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KKR’s Kravis, Blackstone’s Gray, Apollo’s Zelter among PE leaders asking Congress to certify Biden victory

More than 170 business leaders signed a letter asking for Congress to certify the electoral victory of president-elect Joe Biden and vice president-elect Kamala Harris.

Private equity joined other business leaders in asking Congress to certify Joe Biden’s presidential victory during Wednesday’s perfunctory session, asking for “no further delay in the orderly transfer of power.”

More than 170 business leaders signed a letter January 4 from the non-profit Partnership for New York City asking for Congress to certify the electoral victory of president-elect Joe Biden and vice president-elect Kamala Harris.

“Attempts to thwart or delay this process run counter to the essential tenets of our democracy,” the letter said.

Congress meets Jan. 6 in what is normally a routine counting of the electoral votes that have already been certified by the states. However, a group of Republican senators and members of the House plan to object to certification of votes in certain states in which President Trump has for weeks claimed voting irregularities and fraud.

Numerically, the objections will only have symbolic value with no ability to change the outcome of the general election. However, the process could be delayed by the objections, which, when made by an individual member of each chamber of Congress, triggers a debate.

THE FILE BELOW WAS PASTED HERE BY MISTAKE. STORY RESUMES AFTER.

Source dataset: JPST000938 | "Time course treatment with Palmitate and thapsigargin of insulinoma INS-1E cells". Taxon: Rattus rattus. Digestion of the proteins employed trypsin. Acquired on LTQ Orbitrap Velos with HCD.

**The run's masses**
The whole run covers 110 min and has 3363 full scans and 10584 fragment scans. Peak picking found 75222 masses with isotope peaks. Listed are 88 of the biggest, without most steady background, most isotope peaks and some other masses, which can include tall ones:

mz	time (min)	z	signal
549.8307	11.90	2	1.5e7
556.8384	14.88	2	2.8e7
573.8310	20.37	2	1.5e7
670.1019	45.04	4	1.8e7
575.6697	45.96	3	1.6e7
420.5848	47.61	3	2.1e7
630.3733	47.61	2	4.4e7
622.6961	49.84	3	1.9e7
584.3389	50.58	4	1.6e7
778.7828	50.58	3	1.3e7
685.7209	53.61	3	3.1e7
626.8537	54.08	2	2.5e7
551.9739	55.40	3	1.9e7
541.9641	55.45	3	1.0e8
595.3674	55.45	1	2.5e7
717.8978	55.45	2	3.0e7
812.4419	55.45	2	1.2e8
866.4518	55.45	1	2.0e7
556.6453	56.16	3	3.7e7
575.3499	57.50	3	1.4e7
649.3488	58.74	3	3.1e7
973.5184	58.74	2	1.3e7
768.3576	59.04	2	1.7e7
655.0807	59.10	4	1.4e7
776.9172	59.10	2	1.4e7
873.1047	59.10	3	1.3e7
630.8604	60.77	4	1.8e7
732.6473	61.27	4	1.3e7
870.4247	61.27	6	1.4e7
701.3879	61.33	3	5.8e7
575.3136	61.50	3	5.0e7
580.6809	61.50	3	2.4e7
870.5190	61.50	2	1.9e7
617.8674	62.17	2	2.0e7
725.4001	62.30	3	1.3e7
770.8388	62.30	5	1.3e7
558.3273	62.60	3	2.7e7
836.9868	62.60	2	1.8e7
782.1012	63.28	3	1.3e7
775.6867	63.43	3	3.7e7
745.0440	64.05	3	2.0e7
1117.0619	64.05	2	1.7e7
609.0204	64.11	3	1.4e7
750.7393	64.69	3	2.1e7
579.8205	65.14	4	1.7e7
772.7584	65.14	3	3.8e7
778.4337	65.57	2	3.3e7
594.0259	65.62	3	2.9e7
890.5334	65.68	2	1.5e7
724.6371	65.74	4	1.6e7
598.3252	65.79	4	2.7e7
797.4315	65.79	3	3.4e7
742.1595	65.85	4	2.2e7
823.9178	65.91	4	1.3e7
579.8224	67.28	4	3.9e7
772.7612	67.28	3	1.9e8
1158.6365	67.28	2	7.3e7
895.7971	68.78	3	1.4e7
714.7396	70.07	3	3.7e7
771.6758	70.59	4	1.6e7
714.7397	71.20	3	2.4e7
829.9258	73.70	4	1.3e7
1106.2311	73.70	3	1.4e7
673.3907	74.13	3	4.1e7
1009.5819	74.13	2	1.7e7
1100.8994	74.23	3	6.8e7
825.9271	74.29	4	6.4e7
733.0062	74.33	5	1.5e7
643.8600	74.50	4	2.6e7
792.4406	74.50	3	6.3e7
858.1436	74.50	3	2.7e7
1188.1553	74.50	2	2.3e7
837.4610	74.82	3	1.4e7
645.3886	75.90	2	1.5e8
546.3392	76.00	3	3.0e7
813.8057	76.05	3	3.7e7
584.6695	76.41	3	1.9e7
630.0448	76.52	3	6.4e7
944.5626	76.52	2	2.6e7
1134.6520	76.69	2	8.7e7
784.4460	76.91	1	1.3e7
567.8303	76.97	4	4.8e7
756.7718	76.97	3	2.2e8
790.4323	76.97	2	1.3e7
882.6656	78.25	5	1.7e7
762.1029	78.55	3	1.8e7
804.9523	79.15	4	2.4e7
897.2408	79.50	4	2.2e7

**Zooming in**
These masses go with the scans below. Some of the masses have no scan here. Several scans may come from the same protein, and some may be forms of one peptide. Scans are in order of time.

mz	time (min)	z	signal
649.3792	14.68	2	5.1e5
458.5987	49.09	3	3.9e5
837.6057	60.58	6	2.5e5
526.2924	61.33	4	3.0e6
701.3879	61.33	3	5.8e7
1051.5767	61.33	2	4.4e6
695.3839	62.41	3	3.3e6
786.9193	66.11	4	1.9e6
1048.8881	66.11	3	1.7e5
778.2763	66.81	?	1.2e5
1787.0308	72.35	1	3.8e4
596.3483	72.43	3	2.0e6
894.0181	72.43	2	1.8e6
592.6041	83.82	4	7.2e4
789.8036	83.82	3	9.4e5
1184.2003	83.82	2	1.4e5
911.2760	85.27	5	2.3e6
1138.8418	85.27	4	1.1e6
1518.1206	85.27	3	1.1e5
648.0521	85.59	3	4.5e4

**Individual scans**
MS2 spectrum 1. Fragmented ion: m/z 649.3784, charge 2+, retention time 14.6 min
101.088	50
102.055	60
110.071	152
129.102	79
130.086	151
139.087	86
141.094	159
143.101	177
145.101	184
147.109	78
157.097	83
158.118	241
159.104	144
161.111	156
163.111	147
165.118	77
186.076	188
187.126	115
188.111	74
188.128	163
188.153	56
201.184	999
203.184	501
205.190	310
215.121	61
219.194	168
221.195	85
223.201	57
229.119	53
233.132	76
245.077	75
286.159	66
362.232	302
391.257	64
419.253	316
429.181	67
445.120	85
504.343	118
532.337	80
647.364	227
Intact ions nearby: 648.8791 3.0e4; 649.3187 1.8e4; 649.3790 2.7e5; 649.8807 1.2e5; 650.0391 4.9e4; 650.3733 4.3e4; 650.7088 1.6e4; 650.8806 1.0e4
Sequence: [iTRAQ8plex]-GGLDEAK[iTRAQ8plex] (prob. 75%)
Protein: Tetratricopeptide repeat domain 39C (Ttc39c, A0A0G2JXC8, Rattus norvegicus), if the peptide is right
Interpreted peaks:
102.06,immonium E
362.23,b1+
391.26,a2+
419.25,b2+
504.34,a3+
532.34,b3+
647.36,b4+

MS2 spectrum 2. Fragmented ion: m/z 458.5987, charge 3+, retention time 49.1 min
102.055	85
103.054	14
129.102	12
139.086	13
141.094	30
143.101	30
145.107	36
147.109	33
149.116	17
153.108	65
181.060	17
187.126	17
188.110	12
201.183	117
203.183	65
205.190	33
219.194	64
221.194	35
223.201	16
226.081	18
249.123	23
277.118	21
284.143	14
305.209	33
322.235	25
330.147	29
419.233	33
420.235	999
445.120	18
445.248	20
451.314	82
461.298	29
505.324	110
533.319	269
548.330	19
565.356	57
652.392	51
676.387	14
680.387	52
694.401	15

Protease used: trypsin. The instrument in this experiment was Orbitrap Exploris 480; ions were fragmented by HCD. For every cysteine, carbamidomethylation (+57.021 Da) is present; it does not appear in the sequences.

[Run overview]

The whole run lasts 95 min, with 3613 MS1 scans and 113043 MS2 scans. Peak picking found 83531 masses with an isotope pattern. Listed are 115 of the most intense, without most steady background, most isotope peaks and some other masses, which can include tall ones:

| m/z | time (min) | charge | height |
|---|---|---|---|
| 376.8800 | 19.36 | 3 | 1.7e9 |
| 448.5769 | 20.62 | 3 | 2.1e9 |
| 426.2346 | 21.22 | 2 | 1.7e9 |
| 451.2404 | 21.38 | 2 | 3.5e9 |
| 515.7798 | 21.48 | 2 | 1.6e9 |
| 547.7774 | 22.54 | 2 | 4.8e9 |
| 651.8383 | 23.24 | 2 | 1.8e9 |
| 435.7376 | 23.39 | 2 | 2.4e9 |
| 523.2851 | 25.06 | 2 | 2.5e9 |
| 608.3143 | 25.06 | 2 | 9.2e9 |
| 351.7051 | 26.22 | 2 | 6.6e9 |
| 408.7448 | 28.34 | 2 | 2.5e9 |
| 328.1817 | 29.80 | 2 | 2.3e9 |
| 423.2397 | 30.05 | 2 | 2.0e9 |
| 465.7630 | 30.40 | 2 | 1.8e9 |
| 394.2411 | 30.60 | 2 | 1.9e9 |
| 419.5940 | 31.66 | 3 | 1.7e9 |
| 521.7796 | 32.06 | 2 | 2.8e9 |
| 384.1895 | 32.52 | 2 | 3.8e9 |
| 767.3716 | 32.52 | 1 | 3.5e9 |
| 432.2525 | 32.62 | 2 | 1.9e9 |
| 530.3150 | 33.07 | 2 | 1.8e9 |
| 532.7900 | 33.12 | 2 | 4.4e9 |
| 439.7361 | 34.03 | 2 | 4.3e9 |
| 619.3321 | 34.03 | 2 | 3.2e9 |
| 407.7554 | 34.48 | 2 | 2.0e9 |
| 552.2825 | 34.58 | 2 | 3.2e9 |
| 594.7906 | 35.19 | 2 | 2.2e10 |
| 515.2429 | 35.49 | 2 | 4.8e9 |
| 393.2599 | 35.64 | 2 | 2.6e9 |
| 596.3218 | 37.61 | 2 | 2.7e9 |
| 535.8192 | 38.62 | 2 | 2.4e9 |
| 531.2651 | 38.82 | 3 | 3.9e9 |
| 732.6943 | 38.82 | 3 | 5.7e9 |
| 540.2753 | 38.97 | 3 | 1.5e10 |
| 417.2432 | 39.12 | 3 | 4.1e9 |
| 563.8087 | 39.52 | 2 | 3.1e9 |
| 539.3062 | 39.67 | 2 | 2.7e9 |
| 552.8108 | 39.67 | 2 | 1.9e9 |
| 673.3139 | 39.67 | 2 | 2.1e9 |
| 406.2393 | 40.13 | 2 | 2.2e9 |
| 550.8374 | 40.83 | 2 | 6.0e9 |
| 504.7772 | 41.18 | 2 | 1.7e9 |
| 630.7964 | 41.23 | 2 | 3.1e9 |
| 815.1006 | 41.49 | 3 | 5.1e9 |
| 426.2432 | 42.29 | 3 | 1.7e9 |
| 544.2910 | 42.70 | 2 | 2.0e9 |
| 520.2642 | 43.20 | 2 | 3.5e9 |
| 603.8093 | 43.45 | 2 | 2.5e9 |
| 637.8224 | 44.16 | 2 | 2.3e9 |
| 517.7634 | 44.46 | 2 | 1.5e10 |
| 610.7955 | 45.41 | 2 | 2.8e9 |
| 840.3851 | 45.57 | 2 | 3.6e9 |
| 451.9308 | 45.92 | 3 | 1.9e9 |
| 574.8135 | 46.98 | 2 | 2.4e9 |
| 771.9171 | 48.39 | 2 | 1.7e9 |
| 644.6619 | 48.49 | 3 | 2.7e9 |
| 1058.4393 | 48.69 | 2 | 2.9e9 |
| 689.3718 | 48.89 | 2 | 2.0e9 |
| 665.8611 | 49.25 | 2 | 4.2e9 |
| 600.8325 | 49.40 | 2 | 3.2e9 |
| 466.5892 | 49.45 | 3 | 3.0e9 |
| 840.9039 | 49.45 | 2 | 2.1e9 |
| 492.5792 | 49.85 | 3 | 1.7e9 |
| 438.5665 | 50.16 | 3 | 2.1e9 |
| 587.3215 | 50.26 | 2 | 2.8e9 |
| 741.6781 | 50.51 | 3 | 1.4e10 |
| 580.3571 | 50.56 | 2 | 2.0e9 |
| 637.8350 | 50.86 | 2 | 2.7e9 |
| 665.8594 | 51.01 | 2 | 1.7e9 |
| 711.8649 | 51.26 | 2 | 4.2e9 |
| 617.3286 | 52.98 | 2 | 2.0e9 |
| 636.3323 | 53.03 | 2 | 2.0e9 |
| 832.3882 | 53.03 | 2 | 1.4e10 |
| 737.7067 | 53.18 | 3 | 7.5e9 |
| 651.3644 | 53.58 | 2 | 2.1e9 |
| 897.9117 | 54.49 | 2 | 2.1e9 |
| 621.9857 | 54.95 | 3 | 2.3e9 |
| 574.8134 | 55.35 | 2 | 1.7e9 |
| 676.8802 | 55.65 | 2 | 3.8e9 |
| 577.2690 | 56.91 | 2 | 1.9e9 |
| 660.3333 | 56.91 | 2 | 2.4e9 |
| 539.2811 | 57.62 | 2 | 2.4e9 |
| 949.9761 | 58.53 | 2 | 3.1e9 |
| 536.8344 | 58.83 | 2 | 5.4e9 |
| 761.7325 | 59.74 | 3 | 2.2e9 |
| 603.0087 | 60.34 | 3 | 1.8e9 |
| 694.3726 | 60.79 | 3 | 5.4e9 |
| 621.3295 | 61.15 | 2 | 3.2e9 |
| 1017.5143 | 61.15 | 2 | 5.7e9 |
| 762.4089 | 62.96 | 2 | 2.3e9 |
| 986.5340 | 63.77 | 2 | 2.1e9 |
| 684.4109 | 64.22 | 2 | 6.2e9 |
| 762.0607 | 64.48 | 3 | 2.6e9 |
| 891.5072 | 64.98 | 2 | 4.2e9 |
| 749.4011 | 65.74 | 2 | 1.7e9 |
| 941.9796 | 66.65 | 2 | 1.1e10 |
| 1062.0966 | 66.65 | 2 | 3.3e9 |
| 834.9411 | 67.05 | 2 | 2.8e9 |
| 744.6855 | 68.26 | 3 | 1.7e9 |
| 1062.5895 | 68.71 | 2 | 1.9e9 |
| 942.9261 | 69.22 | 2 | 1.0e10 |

Democrats, and a significant portion of the Republican establishment, have called for certification and moving on from the election, which Trump lost, though Republicans achieved victories in the House and at the state level.

Drew Maloney, CEO and president of private equity’s lobbying group, American Investment Council, congratulated Biden and Harris after the election.

“The AIC team and our member firms look forward to working with the new Administration and Congress to support struggling businesses across the country and help fuel the post-COVID economic recovery,” according to the Nov. 7 AIC statement.

Biden took in more political donations from private equity than Trump, who also didn’t attract a ton of PE support in 2016. As of September, Trump got about $258,818 from people who work at private equity and investment firms. That compared to almost $1.3 million to Biden from those sources, Buyouts previously reported, citing Center for Responsive Politics data.

Private equity leaders who signed the letter include big-names like Jonathan Gray, president of Blackstone Group; Henry Kravis, co-chairman and co-CEO of KKR; Kewsong Lee, CEO of Carlyle Group; and James Zelter, co-president of Apollo Global Management.

Others include:

  • Jeffrey Aronson, managing principal of Centerbridge Partners;
  • Stephen Berger, chairman of Odyssey Investment Partners;
  • William Ford, CEO of General Atlantic;
  • Charles Kaye, CEO of Warburg Pincus;
  • Stewart Gross, managing director at Lightyear Capital;
  • Adam Blumenthal, managing partner of Blue Wolf Capital Partners;
  • Richard Cashin, managing partner at One Equity Partners;
  • Greg Mondre, co-CEO of Silver Lake;
  • Frederick Iseman, chairman and CEO of CI Capital Partners;
  • Steven Rattner, chairman and CEO of Willett Advisors;
  • Sanjay Swani, managing partner, Tailwind Capital

As of press time, spokespeople for the firms either declined to comment or didn’t respond to comment requests.